Record review of the facility sexual abuse policy, last reviewed 12/20/17, revealed "If there is reasonable cause to believe that sexual abuse of a dependent adult...has occurred, the governing regulatory agencies for the specific ministry must be contacted. The Administrator/AOC is responsible for ensuring that the incident is reported to the applicable regulatory agencies such as the State of Alaska Department of Health and Social Services (Health Facilities Licensing and Certification and/or Adult Protective Services)..."

Further review of policies for Sexual Abuse and Protection of Vulnerable Adults from Abuse, Neglect, and Exploitation revealed no process for reporting incidents to applicable professional licensing authorities.

Patient Protection

During an interview on 5/9/18 at 9:30 am, when asked how the protection and safety of all patients were ensured after an allegation of abuse, the Medical Staff Program Director stated the #1 priority is to ensure the patients are safe and if something had happened they would suspend the provider right away. When asked how patients are protected during the investigation, the Medical Staff Program Director stated they would interview the provider and get his/her point a view. When asked about the case with Patient #12, the Medical Staff Program Director stated the facility had not suspended Physician #1's privileges or implement an "escort" (second party to witness procedures) protocol. She stated the facility developed a "performance improvement plan" for the physician.

The performance improvement plan was not provided to surveyors.

Interview on 5/9/18 at 9:30 am, when asked if staff received additional training on timelines and circumstances for reporting potential abuse, the DRLC stated "No."

Interview on 5/9/18 at 9:30 am, when asked about the process for reviewing complaints against physician's the DRLC stated "employed caregivers, I can work with, not credentialed." The DRLC stated any allegations involving physicians would be reported to Medical Executive Committee for review.

A record review of Medical Staff By-laws revealed an absence of clear process for the protection of vulnerable patient's during and after an allegation of inappropriate sexual conduct or abuse by a physician. In contrast, a review of PAMC Sexual Abuse policy reveals "The accused employee shall be placed on administrative leave pending completion of the investigation."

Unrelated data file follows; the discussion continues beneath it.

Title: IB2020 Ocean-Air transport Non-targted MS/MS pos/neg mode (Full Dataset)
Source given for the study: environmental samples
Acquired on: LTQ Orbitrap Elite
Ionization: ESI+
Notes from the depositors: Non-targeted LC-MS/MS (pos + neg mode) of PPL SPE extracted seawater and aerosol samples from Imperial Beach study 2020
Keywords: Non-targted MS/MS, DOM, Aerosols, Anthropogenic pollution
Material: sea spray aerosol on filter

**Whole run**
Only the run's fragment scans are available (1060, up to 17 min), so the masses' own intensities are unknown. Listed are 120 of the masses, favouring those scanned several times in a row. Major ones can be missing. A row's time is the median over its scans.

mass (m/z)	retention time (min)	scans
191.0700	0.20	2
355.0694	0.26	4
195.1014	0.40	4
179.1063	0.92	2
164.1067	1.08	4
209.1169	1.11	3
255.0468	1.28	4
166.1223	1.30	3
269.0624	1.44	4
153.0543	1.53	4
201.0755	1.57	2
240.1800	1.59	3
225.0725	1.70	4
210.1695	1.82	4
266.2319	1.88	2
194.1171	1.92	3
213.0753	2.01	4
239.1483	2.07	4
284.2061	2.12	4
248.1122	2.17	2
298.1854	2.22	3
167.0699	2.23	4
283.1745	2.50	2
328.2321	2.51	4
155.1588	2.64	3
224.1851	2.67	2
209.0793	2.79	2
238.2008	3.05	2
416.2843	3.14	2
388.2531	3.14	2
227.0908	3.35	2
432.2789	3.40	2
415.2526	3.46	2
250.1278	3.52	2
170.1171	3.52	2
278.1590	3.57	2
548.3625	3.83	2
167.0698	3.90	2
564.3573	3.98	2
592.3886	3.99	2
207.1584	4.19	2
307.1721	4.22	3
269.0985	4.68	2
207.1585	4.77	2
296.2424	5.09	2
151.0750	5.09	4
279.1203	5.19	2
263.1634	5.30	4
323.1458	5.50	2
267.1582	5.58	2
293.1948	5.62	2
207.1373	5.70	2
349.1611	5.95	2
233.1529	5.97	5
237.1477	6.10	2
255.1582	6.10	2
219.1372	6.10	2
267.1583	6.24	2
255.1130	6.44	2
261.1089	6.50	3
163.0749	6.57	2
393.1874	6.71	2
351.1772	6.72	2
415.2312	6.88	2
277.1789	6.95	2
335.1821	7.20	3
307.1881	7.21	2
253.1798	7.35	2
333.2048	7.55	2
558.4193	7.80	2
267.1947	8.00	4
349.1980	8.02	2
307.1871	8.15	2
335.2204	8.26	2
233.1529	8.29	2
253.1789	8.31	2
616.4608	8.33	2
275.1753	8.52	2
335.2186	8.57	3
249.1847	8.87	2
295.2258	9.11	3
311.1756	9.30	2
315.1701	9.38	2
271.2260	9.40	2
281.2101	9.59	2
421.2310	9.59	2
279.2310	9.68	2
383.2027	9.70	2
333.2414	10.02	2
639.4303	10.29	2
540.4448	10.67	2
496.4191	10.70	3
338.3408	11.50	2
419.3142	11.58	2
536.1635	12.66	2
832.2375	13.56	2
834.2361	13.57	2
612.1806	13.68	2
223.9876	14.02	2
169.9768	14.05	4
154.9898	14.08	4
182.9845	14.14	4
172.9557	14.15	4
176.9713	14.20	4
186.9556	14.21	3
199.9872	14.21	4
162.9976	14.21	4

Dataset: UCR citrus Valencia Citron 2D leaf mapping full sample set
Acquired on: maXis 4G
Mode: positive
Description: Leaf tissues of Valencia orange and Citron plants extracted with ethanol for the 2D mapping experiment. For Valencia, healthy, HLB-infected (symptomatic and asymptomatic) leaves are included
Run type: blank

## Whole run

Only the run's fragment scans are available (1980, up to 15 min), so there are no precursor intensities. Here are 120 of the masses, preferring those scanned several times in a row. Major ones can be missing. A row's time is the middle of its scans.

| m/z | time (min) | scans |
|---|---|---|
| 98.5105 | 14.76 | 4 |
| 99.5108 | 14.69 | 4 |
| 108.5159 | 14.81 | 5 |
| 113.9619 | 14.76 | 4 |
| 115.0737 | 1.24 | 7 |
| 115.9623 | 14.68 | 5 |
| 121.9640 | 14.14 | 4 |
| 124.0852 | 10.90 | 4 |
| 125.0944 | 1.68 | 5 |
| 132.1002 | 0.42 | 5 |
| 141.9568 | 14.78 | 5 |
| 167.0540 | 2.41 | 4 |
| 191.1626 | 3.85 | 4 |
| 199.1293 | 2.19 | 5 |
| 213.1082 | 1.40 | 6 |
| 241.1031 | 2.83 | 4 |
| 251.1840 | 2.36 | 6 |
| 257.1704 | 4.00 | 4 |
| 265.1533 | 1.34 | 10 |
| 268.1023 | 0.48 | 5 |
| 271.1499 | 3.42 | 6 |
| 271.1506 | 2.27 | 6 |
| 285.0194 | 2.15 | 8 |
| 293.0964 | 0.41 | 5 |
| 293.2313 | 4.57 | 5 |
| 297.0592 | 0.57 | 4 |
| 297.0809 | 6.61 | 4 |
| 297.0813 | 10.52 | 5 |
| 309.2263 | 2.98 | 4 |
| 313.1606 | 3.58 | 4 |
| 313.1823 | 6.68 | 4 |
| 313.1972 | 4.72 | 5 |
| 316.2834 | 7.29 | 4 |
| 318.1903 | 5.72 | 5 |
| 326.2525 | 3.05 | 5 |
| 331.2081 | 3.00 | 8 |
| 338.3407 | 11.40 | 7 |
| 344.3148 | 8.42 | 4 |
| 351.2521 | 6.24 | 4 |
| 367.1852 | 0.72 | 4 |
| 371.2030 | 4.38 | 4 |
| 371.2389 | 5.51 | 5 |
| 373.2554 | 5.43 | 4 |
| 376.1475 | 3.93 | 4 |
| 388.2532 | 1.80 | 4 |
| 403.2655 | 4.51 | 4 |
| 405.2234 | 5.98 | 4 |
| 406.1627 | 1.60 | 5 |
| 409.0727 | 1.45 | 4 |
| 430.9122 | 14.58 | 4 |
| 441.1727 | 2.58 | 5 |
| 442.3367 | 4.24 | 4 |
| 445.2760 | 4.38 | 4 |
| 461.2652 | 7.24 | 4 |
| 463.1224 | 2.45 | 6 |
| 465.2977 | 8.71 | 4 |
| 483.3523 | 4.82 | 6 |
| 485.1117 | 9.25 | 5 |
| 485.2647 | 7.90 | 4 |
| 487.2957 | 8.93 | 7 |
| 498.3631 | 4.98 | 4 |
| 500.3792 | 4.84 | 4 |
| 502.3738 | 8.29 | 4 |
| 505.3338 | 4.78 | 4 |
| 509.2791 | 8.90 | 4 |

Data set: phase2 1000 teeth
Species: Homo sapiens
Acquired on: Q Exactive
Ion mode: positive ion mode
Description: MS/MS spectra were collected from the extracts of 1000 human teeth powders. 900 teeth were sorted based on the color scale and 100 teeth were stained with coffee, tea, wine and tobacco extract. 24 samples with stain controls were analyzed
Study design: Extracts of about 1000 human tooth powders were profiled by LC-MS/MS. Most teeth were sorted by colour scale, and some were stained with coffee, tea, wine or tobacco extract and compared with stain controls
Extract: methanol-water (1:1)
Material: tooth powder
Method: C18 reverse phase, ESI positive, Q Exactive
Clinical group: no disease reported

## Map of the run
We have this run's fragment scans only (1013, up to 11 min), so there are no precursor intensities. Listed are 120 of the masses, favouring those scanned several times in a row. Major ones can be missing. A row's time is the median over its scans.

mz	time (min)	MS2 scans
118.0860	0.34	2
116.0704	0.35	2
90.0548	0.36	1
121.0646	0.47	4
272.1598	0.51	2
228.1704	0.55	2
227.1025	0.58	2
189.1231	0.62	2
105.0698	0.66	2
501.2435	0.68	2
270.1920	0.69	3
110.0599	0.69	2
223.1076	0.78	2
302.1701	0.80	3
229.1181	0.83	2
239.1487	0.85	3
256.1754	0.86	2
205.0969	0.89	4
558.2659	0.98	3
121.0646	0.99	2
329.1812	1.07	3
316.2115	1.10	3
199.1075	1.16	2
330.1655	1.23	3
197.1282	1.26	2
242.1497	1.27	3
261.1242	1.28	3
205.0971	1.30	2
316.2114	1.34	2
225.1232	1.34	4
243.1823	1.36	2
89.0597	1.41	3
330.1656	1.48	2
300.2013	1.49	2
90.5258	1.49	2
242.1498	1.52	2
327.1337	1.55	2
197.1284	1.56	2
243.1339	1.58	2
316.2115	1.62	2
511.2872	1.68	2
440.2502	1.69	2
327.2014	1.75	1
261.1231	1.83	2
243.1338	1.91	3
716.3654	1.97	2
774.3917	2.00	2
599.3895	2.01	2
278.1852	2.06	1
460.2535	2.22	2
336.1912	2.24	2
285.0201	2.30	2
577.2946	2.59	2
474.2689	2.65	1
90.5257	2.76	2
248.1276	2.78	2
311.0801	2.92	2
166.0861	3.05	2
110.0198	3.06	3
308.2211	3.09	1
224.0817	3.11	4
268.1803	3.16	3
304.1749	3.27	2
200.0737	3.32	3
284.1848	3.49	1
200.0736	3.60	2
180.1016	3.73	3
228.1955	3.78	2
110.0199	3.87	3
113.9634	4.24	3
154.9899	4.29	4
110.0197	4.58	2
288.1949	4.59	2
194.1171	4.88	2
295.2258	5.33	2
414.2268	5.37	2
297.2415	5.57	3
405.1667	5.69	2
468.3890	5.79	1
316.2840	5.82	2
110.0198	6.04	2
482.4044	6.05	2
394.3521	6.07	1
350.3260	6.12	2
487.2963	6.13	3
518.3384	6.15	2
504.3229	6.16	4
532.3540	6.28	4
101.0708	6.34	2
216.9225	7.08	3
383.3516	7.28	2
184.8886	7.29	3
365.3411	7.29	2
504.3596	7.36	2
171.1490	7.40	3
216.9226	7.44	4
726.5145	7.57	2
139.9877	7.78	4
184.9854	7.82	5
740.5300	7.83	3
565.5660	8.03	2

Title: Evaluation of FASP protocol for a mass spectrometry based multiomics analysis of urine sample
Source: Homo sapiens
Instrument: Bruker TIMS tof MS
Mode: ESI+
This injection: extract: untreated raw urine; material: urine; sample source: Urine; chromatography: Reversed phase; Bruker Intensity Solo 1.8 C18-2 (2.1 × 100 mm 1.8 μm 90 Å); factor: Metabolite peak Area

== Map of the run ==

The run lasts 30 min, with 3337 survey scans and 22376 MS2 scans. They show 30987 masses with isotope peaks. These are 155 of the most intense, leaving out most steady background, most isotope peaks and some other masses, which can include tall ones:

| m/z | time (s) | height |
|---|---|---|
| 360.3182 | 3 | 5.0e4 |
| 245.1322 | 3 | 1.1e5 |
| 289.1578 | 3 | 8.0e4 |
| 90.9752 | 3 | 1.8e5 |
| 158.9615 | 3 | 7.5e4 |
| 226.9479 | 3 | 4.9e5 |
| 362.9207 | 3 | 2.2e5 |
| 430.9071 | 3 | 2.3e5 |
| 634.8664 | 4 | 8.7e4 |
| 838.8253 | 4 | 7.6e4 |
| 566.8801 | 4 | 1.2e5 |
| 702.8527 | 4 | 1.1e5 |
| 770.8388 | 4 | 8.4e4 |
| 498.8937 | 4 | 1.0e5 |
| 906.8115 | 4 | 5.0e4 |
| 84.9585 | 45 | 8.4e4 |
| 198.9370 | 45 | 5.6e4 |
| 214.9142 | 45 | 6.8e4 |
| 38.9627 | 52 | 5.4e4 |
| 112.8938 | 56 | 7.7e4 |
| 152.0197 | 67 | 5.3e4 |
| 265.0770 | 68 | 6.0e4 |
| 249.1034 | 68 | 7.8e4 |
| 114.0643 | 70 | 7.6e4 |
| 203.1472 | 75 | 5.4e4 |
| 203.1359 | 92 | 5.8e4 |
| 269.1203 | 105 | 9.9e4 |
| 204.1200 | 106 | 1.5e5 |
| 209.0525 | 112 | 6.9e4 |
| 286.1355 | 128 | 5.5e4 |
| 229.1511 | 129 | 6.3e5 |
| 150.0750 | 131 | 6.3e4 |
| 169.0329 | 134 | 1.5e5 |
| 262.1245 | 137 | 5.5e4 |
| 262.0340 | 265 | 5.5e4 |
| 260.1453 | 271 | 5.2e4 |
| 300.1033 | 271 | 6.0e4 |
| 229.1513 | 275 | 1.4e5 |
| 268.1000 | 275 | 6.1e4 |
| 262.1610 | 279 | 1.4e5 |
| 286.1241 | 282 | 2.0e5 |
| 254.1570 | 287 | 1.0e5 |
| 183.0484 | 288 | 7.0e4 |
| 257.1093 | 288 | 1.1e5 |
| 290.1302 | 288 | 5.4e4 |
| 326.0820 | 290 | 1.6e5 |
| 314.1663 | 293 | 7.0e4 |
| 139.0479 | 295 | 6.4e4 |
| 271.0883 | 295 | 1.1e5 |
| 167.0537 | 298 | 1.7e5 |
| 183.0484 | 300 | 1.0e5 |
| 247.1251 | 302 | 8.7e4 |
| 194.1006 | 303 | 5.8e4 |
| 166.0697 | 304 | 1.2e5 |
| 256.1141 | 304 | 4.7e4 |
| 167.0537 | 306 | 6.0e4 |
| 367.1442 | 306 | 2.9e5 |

Based on record review and interview the facility failed to ensure physician orders for restraints were written for the appropriate age criteria for 3 (#s 7; 10; and 11) out of 3 adolescent patients reviewed. This failed practice placed patients at a vulnerable age at risk for injury and/or harm for being restrained longer than appropriate. Findings:

Patient #7

Record review on 5/9/18 revealed a [AGE] year old Patient was seen in the facility's ED psychiatric observation for suicidal ideation.

Review of the physician's orders, dated 3/8/18, revealed two orders for the Patient, the "Restraint child [with] violent behavior (order 8130)...Continuous x 1 hour...This order to be used on a patient under the age of 9 years" and "Restraint adult [with]violent behavior (order 807)...continuous x 4 hours....This order used on a patient 18 years and older."

Patient #10

Record review on 5/9/18, revealed Patient #10, a [AGE] year-old, seen in the facility's Emergency Department (ED) psychiatric observation for suicidal observation.

Review of the physician orders, dated 3/30/18, revealed an initial Restraint order for patients aged 9-17 years with a 2 hour time limit on restraints. That order was discontinued and a "Restraint Adult [with] Violent Behavior (order 523)" was ordered. Under order details "...frequency...continuous x 4 hours...this order to be used on a patient 18 years and older."

Patient #11

Record review on 5/9/18 revealed Patient #11 was a [AGE] year-old seen in the facility's ED psychiatric observation for acute psychosis.

Review of a nurses note, dated 2/19/18 at 4:03 pm, revealed "Patient placed in restraints to prevent significant harm to self or others. Pt attempting to bite staff while being placed in restraints." Patient #11 was released from the restraints at 4:42 pm.

Review of a physician's order, dated 2/19/18, revealed "Restraint Adult [with] Violent Behavior (order 388)...frequency...continuous x 4 hours...this order to be used on a patient 18 years and older."

During an interview on 5/9/18 at 3:58 pm, the Director of Emergency Services (DES), upon speaking with Physician #2, stated restraint orders only showed up as violent behavior as non-violent. The DES stated even if the correct age set was chosen it would be deleted when the restraints for violence were ordered due the programming in Epic (electronic record).

Review of the facility policy 'Restraint Management, Attachment B', reviewed 2/2017, revealed a "Restraint Guideline Summary" for Violent or destructive behavior...Time limit for restraint order...4 hours adults; 2 hours ages 9-17; 1 hour ages <9 ".